CONSIDERING moreover that the Accused is charged with participating in serious crimes; that, if convicted, the Accused is likely to face long prison terms and that he therefore has a strong incentive to flee;

CONSIDERING that while guarantees are not a requirement for the grant of provisional release,34 they do provide further assurance to the Chamber;

NOTING that in its Resolution 1244 (1999) of 10 June 1999, the Security Council of the United Nations established UNMIK as the interim administration in Kosovo and decided that the responsibility of UNMIK will include, inter alia, “[e]nsuring public safety and order until the international civil presence can take responsibility for this task” and “conducting border monitoring duties as required”;35

CONSIDERING that no evidence has been adduced which would show that UNMIK would be able to provide guarantees that the Accused, if provisionally released, would be available for trial;

CONSIDERING therefore that the Chamber is not satisfied that if released, the Accused would appear before the Tribunal;

CONSIDERING furthermore that, according to both Rule 65 of the Rules and the jurisprudence of the Tribunal,36 upon a finding that the accused does not meet one of the two requirements under Rule 65(B) of the Rules, the other requirement need not be addressed;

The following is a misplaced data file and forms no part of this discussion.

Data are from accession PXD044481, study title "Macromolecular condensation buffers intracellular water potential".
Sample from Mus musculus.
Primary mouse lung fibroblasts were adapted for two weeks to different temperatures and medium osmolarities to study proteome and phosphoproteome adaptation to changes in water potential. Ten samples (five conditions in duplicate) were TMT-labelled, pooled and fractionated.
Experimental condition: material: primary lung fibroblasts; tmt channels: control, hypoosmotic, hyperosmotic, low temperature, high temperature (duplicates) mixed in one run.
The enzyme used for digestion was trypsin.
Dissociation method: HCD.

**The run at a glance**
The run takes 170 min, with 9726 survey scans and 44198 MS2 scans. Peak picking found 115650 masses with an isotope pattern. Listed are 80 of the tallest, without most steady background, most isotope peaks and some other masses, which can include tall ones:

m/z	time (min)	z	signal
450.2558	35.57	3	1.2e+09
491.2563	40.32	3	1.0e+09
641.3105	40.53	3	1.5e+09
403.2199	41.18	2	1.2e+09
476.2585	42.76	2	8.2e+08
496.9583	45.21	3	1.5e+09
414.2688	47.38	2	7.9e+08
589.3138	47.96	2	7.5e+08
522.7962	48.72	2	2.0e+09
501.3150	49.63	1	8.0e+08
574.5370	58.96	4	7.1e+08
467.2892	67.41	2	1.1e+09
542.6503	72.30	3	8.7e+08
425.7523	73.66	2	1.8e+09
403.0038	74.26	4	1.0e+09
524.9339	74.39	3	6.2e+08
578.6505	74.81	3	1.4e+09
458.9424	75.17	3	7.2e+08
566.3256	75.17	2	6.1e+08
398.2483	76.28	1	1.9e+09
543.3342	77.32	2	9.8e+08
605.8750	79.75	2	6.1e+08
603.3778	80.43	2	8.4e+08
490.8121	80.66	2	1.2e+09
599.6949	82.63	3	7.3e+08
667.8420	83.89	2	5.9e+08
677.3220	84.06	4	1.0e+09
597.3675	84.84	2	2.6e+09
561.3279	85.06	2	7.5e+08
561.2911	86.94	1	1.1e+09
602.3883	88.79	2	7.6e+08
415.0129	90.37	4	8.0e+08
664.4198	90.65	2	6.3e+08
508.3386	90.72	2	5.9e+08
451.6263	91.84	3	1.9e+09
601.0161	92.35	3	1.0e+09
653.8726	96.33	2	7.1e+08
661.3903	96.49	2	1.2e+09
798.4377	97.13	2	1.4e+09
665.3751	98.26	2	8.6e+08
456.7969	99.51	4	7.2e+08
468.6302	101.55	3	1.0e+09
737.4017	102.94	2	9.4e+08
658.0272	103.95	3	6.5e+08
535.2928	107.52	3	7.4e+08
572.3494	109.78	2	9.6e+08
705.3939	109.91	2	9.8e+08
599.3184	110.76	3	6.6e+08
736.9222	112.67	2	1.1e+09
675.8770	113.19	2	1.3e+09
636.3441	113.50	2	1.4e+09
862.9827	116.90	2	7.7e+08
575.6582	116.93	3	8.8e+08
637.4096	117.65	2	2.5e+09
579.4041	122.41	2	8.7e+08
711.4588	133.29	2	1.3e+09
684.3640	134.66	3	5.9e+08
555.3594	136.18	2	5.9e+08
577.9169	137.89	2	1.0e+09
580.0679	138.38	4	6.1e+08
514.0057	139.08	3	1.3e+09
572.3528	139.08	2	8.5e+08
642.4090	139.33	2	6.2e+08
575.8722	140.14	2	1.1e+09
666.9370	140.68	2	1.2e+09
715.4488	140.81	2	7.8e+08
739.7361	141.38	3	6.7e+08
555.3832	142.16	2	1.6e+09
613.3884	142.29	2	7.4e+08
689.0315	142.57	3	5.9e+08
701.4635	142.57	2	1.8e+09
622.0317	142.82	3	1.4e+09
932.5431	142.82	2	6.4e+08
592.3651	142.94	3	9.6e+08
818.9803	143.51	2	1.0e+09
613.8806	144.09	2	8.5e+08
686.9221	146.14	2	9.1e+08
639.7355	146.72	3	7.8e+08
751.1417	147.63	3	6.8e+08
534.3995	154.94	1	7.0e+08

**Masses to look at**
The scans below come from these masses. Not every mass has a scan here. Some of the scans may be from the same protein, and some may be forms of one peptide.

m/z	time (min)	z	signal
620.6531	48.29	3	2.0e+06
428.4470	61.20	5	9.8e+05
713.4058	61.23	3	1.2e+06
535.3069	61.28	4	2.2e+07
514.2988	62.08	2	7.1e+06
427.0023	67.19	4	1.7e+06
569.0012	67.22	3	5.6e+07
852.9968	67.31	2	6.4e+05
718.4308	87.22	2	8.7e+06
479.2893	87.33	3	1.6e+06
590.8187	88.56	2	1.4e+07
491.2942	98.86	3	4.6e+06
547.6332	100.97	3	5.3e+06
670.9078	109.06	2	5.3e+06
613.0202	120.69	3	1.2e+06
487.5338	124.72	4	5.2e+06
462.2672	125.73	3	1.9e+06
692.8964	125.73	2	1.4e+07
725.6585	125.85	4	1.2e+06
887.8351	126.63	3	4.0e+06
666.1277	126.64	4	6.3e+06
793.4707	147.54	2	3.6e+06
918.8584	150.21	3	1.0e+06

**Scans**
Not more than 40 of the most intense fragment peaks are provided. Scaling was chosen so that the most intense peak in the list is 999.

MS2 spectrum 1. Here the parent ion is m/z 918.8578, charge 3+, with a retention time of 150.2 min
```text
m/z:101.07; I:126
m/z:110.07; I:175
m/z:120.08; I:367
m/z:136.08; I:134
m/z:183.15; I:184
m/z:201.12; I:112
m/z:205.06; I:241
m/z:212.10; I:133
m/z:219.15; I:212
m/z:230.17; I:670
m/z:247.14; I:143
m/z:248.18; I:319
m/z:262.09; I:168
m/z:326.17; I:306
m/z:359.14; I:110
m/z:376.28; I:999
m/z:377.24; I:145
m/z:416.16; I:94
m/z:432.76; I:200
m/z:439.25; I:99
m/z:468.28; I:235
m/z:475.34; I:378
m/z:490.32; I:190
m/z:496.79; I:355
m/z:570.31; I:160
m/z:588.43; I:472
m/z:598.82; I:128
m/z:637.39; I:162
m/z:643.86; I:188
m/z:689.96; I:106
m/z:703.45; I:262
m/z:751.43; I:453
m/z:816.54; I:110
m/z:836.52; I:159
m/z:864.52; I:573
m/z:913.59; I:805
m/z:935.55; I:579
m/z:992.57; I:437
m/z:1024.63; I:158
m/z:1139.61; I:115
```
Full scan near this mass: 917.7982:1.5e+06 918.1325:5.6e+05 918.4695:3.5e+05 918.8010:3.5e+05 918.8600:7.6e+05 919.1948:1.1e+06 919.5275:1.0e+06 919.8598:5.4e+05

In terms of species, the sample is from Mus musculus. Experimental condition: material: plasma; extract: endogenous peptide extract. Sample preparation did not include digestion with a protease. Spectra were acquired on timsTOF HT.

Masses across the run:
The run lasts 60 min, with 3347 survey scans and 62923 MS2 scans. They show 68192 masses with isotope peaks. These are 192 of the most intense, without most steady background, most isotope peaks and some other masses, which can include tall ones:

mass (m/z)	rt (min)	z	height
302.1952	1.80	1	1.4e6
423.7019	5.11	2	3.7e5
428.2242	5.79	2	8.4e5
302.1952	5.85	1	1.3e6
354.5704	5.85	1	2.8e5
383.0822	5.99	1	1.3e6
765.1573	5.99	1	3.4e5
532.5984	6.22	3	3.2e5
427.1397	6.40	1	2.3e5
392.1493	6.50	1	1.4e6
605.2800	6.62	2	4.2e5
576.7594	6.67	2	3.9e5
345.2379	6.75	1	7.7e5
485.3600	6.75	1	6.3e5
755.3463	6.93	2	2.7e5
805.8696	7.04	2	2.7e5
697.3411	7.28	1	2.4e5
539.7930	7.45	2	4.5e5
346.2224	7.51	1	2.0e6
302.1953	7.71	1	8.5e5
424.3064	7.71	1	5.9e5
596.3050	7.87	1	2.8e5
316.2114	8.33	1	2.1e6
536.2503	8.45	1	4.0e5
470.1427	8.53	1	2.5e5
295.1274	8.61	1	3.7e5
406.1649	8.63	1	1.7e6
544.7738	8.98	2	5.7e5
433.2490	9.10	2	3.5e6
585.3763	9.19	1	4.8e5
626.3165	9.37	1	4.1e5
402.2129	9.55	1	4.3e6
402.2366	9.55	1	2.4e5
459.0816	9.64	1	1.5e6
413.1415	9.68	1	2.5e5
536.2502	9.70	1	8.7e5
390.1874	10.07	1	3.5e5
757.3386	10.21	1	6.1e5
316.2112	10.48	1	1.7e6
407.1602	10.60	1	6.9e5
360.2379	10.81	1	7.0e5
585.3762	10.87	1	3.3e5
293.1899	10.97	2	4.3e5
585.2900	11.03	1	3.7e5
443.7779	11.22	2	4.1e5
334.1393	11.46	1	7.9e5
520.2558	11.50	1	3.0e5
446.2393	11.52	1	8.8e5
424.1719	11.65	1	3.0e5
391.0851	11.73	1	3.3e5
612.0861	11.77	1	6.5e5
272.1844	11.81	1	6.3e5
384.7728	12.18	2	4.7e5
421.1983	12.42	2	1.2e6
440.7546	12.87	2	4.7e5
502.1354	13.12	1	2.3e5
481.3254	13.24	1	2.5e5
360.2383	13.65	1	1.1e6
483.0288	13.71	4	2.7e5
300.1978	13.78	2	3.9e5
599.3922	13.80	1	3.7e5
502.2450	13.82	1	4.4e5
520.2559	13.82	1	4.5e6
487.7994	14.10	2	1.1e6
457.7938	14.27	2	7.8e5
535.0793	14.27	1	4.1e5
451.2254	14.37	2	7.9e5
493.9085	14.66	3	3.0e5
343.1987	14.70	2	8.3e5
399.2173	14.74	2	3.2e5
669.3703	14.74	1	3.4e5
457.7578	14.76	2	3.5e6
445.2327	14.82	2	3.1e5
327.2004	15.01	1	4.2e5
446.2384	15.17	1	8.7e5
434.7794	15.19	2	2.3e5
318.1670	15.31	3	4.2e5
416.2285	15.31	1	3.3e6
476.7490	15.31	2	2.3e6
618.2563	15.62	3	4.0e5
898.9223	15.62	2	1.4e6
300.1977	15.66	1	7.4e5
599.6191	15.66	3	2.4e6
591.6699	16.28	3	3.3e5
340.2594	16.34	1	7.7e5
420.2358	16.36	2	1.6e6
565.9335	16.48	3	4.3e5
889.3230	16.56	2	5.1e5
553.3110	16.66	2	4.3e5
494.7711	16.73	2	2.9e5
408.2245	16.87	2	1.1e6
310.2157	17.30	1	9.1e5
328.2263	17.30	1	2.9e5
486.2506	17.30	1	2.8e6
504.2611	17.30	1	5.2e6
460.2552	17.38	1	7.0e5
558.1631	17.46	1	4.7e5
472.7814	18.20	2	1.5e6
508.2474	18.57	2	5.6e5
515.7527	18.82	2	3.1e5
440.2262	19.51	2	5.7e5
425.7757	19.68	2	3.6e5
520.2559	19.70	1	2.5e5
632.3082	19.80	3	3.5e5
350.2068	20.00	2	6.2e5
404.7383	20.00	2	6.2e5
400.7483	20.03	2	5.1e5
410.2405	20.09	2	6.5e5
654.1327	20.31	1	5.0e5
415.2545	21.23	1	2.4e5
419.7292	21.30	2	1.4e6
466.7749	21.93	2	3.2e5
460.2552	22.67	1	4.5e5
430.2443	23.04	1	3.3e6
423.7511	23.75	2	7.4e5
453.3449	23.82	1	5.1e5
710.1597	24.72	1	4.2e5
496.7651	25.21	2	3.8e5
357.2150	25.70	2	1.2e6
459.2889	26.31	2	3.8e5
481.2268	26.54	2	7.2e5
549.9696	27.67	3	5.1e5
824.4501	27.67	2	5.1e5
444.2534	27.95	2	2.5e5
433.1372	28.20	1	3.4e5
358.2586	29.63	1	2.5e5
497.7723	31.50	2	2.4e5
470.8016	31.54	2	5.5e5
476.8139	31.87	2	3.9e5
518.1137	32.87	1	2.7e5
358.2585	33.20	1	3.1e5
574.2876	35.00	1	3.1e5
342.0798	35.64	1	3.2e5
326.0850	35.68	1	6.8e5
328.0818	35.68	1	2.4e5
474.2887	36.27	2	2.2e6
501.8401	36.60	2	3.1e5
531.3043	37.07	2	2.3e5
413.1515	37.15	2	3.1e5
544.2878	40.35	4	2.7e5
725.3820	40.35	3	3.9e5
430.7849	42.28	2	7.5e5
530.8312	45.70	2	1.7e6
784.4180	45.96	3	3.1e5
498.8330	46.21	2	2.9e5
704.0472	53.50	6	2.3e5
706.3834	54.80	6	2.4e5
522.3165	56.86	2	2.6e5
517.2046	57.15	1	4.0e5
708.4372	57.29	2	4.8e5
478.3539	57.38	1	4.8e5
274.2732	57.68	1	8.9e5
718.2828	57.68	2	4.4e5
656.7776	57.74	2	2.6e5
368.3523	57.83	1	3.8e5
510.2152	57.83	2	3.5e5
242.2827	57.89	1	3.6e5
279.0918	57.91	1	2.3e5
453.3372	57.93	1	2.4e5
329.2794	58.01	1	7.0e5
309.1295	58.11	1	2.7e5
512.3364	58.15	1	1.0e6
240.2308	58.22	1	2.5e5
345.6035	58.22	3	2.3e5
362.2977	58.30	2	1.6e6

PURSUANT to Rule 65 of the Rules,


Done in English and French, the English version being authoritative.

Done this 16th of September 2003
At The Hague
The Netherlands

Alphons Orie
Presiding Judge

[Seal of the Tribunal]

1 - Motion, par. 5.
2 - Ibid., para 6.
3 - Ibid.
4 - Ibid., par. 10.
5 - Ibid. par. 6.
6 - Ibid., para 7.
7 - Ibid., par. 8.
8 - Ibid., par. 9.
9 - Ibid., par. 11.
10 - Ibid., par. 12.
11 - Ibid., par. 13.
12 - Reply, par. 4.
13 - Ibid., par. 12.
14 - Ibid., par. 7.
15 - Ibid.
16 - Ibid., par. 8.
17 - Ibid., pars. 9 and 13.
18 - Ibid., par. 11.
19 - Ibid., par. 10.
20 - Ibid., par. 14.
21 - Ibid., par. 22.
22 - Ibid., par. 23.
23 - Ibid., par. 25.
24 - Reply, pars. 2-11.
25 - Ibid., par. 19.
26 - Ibid., par. 20.
27 - Ibid., par. 21.
28 - Prosecution v. Miodrag Jokic, Order on Miodrag Jokic for Provisional Release, IT-01-42-PT, 20 February 2002, par. 17.
29 - Ibid.
30 - Ibid., par. 18.
31 - Prosecutor v. Nikola Sainovic & Dargoljub Ojdanic, Decision on Provisonal Release, IT-99-37-AR65, 30 October 2002, par. 6.
32 - Ibid., par. 7.
33 - Ibid.
34 - Prosecutor v. Blagojevic et al., Decision on Application by Dragan Jokic for Leave to Appeal, IT-02-53-AR65, 18 April 2002, pars. 7-8.
35 - S/RES/1244 (1999).
36 - Prosecution v. Krajisnik & Plavsic, Decision on Momcilo Krajisnik’s Motion for Provisional Release and Evidentiary Hearing, IT-00-39 & 40-PT, 18 October 2002.